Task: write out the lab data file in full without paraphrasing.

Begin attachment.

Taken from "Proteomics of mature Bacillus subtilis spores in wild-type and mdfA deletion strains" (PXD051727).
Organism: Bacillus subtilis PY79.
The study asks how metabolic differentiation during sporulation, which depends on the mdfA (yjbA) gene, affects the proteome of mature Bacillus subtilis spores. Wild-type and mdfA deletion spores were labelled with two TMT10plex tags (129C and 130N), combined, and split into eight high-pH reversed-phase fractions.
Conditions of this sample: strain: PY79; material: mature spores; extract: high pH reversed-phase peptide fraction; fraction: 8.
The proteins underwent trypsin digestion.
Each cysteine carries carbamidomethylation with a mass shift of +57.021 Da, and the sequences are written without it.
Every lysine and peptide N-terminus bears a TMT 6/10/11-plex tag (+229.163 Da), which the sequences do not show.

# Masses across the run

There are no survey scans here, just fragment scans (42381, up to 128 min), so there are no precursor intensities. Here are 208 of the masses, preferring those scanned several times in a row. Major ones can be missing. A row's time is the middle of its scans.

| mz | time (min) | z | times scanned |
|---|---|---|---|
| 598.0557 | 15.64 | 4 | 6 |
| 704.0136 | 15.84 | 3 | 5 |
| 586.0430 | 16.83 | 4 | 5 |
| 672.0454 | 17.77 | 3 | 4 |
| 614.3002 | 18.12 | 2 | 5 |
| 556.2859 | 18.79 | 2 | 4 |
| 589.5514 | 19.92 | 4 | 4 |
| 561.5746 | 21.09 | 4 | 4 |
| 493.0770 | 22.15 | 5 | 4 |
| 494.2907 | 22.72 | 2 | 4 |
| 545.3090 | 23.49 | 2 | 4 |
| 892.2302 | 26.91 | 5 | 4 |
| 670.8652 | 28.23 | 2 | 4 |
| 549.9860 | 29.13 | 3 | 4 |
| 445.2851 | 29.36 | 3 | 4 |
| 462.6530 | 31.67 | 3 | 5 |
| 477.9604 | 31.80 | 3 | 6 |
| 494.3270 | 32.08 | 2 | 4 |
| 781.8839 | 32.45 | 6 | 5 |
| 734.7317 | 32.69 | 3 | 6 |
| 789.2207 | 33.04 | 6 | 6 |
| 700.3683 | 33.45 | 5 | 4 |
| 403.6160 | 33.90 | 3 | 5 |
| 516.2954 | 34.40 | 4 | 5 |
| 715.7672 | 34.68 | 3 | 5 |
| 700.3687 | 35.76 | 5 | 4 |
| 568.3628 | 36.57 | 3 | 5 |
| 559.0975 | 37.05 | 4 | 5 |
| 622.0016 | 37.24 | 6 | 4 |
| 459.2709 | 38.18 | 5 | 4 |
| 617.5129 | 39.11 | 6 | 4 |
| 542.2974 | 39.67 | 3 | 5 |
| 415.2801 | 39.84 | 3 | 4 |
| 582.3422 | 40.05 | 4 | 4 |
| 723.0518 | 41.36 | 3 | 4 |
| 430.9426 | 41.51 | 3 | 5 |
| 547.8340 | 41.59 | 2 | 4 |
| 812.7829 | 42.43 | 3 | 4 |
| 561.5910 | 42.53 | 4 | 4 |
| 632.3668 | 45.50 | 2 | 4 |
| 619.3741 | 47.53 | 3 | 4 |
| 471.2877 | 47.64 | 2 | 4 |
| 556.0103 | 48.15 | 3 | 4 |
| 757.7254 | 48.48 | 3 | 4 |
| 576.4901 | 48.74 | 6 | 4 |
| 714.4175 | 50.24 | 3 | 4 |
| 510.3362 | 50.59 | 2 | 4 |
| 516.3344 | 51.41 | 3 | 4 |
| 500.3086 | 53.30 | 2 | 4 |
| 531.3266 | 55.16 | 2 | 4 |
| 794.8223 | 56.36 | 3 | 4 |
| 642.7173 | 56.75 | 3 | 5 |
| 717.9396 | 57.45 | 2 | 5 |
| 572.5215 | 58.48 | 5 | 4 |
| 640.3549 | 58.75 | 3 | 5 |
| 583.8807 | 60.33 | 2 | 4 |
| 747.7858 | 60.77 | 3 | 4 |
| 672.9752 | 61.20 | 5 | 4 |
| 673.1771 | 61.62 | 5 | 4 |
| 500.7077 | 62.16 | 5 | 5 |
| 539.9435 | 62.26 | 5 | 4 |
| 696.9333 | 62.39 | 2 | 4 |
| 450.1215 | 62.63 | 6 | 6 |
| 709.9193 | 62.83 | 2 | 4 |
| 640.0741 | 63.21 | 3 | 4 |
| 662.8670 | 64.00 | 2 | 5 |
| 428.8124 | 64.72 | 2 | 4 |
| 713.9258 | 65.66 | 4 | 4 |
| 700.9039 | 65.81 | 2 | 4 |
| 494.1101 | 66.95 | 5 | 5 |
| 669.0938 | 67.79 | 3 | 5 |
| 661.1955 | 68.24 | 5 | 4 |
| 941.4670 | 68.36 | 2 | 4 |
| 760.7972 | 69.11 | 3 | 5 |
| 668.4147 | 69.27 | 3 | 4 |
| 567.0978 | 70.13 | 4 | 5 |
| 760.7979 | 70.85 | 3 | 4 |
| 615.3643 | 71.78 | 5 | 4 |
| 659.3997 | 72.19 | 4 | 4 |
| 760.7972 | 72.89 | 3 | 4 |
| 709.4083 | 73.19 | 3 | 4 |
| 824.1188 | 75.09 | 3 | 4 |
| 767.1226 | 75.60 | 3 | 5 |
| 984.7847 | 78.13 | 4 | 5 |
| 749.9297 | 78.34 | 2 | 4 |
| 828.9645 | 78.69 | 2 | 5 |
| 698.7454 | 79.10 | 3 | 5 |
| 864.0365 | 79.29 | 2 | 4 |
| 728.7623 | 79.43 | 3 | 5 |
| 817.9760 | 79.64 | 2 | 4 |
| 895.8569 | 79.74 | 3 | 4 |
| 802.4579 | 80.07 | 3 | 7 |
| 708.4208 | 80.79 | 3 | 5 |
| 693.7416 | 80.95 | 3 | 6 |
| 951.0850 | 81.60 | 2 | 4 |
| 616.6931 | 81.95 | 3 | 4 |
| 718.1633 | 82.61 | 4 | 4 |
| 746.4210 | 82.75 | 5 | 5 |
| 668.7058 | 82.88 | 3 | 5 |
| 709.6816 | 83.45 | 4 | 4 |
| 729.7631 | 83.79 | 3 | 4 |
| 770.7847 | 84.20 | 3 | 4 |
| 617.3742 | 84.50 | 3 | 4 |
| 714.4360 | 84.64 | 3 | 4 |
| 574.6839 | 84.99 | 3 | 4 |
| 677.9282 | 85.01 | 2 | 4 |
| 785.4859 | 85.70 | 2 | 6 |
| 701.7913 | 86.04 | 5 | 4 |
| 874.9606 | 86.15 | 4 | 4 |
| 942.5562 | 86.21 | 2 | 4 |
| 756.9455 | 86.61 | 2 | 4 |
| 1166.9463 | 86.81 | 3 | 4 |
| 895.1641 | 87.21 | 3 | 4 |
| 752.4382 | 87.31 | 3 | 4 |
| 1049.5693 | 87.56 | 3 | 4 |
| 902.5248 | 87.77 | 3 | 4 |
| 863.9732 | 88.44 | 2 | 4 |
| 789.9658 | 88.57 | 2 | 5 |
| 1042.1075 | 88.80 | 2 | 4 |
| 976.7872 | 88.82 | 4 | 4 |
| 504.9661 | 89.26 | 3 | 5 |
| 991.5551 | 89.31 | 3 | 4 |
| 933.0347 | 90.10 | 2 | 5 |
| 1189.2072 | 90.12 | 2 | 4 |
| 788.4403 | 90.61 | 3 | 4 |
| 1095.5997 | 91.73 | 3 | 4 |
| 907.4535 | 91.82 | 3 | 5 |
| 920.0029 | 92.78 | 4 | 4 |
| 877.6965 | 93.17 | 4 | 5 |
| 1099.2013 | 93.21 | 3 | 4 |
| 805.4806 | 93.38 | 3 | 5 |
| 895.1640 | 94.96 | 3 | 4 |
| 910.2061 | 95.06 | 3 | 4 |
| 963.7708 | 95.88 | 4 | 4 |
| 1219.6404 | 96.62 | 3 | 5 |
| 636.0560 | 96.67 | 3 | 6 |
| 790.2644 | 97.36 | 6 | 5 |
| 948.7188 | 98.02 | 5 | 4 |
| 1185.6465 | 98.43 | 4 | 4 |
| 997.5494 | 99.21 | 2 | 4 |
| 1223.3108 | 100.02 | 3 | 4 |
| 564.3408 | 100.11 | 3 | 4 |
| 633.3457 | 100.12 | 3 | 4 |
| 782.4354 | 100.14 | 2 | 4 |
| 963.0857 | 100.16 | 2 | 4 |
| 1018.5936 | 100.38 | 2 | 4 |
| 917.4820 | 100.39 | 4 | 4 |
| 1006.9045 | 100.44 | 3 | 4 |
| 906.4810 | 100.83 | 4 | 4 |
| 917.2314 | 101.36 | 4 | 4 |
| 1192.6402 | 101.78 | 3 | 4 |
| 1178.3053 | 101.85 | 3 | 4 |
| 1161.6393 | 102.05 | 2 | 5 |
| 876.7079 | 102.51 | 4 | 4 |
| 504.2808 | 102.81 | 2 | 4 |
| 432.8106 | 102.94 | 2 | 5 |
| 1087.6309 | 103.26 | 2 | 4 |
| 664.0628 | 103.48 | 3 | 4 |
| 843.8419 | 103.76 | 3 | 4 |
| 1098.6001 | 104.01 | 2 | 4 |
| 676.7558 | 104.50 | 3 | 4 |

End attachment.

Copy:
Taken from "Proteomics of mature Bacillus subtilis spores in wild-type and mdfA deletion strains" (PXD051727).
Organism: Bacillus subtilis PY79.
The study asks how metabolic differentiation during sporulation, which depends on the mdfA (yjbA) gene, affects the proteome of mature Bacillus subtilis spores. Wild-type and mdfA deletion spores were labelled with two TMT10plex tags (129C and 130N), combined, and split into eight high-pH reversed-phase fractions.
Conditions of this sample: strain: PY79; material: mature spores; extract: high pH reversed-phase peptide fraction; fraction: 8.
The proteins underwent trypsin digestion.
Each cysteine carries carbamidomethylation with a mass shift of +57.021 Da, and the sequences are written without it.
Every lysine and peptide N-terminus bears a TMT 6/10/11-plex tag (+229.163 Da), which the sequences do not show.

# Masses across the run

There are no survey scans here, just fragment scans (42381, up to 128 min), so there are no precursor intensities. Here are 208 of the masses, preferring those scanned several times in a row. Major ones can be missing. A row's time is the middle of its scans.

| mz | time (min) | z | times scanned |
|---|---|---|---|
| 598.0557 | 15.64 | 4 | 6 |
| 704.0136 | 15.84 | 3 | 5 |
| 586.0430 | 16.83 | 4 | 5 |
| 672.0454 | 17.77 | 3 | 4 |
| 614.3002 | 18.12 | 2 | 5 |
| 556.2859 | 18.79 | 2 | 4 |
| 589.5514 | 19.92 | 4 | 4 |
| 561.5746 | 21.09 | 4 | 4 |
| 493.0770 | 22.15 | 5 | 4 |
| 494.2907 | 22.72 | 2 | 4 |
| 545.3090 | 23.49 | 2 | 4 |
| 892.2302 | 26.91 | 5 | 4 |
| 670.8652 | 28.23 | 2 | 4 |
| 549.9860 | 29.13 | 3 | 4 |
| 445.2851 | 29.36 | 3 | 4 |
| 462.6530 | 31.67 | 3 | 5 |
| 477.9604 | 31.80 | 3 | 6 |
| 494.3270 | 32.08 | 2 | 4 |
| 781.8839 | 32.45 | 6 | 5 |
| 734.7317 | 32.69 | 3 | 6 |
| 789.2207 | 33.04 | 6 | 6 |
| 700.3683 | 33.45 | 5 | 4 |
| 403.6160 | 33.90 | 3 | 5 |
| 516.2954 | 34.40 | 4 | 5 |
| 715.7672 | 34.68 | 3 | 5 |
| 700.3687 | 35.76 | 5 | 4 |
| 568.3628 | 36.57 | 3 | 5 |
| 559.0975 | 37.05 | 4 | 5 |
| 622.0016 | 37.24 | 6 | 4 |
| 459.2709 | 38.18 | 5 | 4 |
| 617.5129 | 39.11 | 6 | 4 |
| 542.2974 | 39.67 | 3 | 5 |
| 415.2801 | 39.84 | 3 | 4 |
| 582.3422 | 40.05 | 4 | 4 |
| 723.0518 | 41.36 | 3 | 4 |
| 430.9426 | 41.51 | 3 | 5 |
| 547.8340 | 41.59 | 2 | 4 |
| 812.7829 | 42.43 | 3 | 4 |
| 561.5910 | 42.53 | 4 | 4 |
| 632.3668 | 45.50 | 2 | 4 |
| 619.3741 | 47.53 | 3 | 4 |
| 471.2877 | 47.64 | 2 | 4 |
| 556.0103 | 48.15 | 3 | 4 |
| 757.7254 | 48.48 | 3 | 4 |
| 576.4901 | 48.74 | 6 | 4 |
| 714.4175 | 50.24 | 3 | 4 |
| 510.3362 | 50.59 | 2 | 4 |
| 516.3344 | 51.41 | 3 | 4 |
| 500.3086 | 53.30 | 2 | 4 |
| 531.3266 | 55.16 | 2 | 4 |
| 794.8223 | 56.36 | 3 | 4 |
| 642.7173 | 56.75 | 3 | 5 |
| 717.9396 | 57.45 | 2 | 5 |
| 572.5215 | 58.48 | 5 | 4 |
| 640.3549 | 58.75 | 3 | 5 |
| 583.8807 | 60.33 | 2 | 4 |
| 747.7858 | 60.77 | 3 | 4 |
| 672.9752 | 61.20 | 5 | 4 |
| 673.1771 | 61.62 | 5 | 4 |
| 500.7077 | 62.16 | 5 | 5 |
| 539.9435 | 62.26 | 5 | 4 |
| 696.9333 | 62.39 | 2 | 4 |
| 450.1215 | 62.63 | 6 | 6 |
| 709.9193 | 62.83 | 2 | 4 |
| 640.0741 | 63.21 | 3 | 4 |
| 662.8670 | 64.00 | 2 | 5 |
| 428.8124 | 64.72 | 2 | 4 |
| 713.9258 | 65.66 | 4 | 4 |
| 700.9039 | 65.81 | 2 | 4 |
| 494.1101 | 66.95 | 5 | 5 |
| 669.0938 | 67.79 | 3 | 5 |
| 661.1955 | 68.24 | 5 | 4 |
| 941.4670 | 68.36 | 2 | 4 |
| 760.7972 | 69.11 | 3 | 5 |
| 668.4147 | 69.27 | 3 | 4 |
| 567.0978 | 70.13 | 4 | 5 |
| 760.7979 | 70.85 | 3 | 4 |
| 615.3643 | 71.78 | 5 | 4 |
| 659.3997 | 72.19 | 4 | 4 |
| 760.7972 | 72.89 | 3 | 4 |
| 709.4083 | 73.19 | 3 | 4 |
| 824.1188 | 75.09 | 3 | 4 |
| 767.1226 | 75.60 | 3 | 5 |
| 984.7847 | 78.13 | 4 | 5 |
| 749.9297 | 78.34 | 2 | 4 |
| 828.9645 | 78.69 | 2 | 5 |
| 698.7454 | 79.10 | 3 | 5 |
| 864.0365 | 79.29 | 2 | 4 |
| 728.7623 | 79.43 | 3 | 5 |
| 817.9760 | 79.64 | 2 | 4 |
| 895.8569 | 79.74 | 3 | 4 |
| 802.4579 | 80.07 | 3 | 7 |
| 708.4208 | 80.79 | 3 | 5 |
| 693.7416 | 80.95 | 3 | 6 |
| 951.0850 | 81.60 | 2 | 4 |
| 616.6931 | 81.95 | 3 | 4 |
| 718.1633 | 82.61 | 4 | 4 |
| 746.4210 | 82.75 | 5 | 5 |
| 668.7058 | 82.88 | 3 | 5 |
| 709.6816 | 83.45 | 4 | 4 |
| 729.7631 | 83.79 | 3 | 4 |
| 770.7847 | 84.20 | 3 | 4 |
| 617.3742 | 84.50 | 3 | 4 |
| 714.4360 | 84.64 | 3 | 4 |
| 574.6839 | 84.99 | 3 | 4 |
| 677.9282 | 85.01 | 2 | 4 |
| 785.4859 | 85.70 | 2 | 6 |
| 701.7913 | 86.04 | 5 | 4 |
| 874.9606 | 86.15 | 4 | 4 |
| 942.5562 | 86.21 | 2 | 4 |
| 756.9455 | 86.61 | 2 | 4 |
| 1166.9463 | 86.81 | 3 | 4 |
| 895.1641 | 87.21 | 3 | 4 |
| 752.4382 | 87.31 | 3 | 4 |
| 1049.5693 | 87.56 | 3 | 4 |
| 902.5248 | 87.77 | 3 | 4 |
| 863.9732 | 88.44 | 2 | 4 |
| 789.9658 | 88.57 | 2 | 5 |
| 1042.1075 | 88.80 | 2 | 4 |
| 976.7872 | 88.82 | 4 | 4 |
| 504.9661 | 89.26 | 3 | 5 |
| 991.5551 | 89.31 | 3 | 4 |
| 933.0347 | 90.10 | 2 | 5 |
| 1189.2072 | 90.12 | 2 | 4 |
| 788.4403 | 90.61 | 3 | 4 |
| 1095.5997 | 91.73 | 3 | 4 |
| 907.4535 | 91.82 | 3 | 5 |
| 920.0029 | 92.78 | 4 | 4 |
| 877.6965 | 93.17 | 4 | 5 |
| 1099.2013 | 93.21 | 3 | 4 |
| 805.4806 | 93.38 | 3 | 5 |
| 895.1640 | 94.96 | 3 | 4 |
| 910.2061 | 95.06 | 3 | 4 |
| 963.7708 | 95.88 | 4 | 4 |
| 1219.6404 | 96.62 | 3 | 5 |
| 636.0560 | 96.67 | 3 | 6 |
| 790.2644 | 97.36 | 6 | 5 |
| 948.7188 | 98.02 | 5 | 4 |
| 1185.6465 | 98.43 | 4 | 4 |
| 997.5494 | 99.21 | 2 | 4 |
| 1223.3108 | 100.02 | 3 | 4 |
| 564.3408 | 100.11 | 3 | 4 |
| 633.3457 | 100.12 | 3 | 4 |
| 782.4354 | 100.14 | 2 | 4 |
| 963.0857 | 100.16 | 2 | 4 |
| 1018.5936 | 100.38 | 2 | 4 |
| 917.4820 | 100.39 | 4 | 4 |
| 1006.9045 | 100.44 | 3 | 4 |
| 906.4810 | 100.83 | 4 | 4 |
| 917.2314 | 101.36 | 4 | 4 |
| 1192.6402 | 101.78 | 3 | 4 |
| 1178.3053 | 101.85 | 3 | 4 |
| 1161.6393 | 102.05 | 2 | 5 |
| 876.7079 | 102.51 | 4 | 4 |
| 504.2808 | 102.81 | 2 | 4 |
| 432.8106 | 102.94 | 2 | 5 |
| 1087.6309 | 103.26 | 2 | 4 |
| 664.0628 | 103.48 | 3 | 4 |
| 843.8419 | 103.76 | 3 | 4 |
| 1098.6001 | 104.01 | 2 | 4 |
| 676.7558 | 104.50 | 3 | 4 |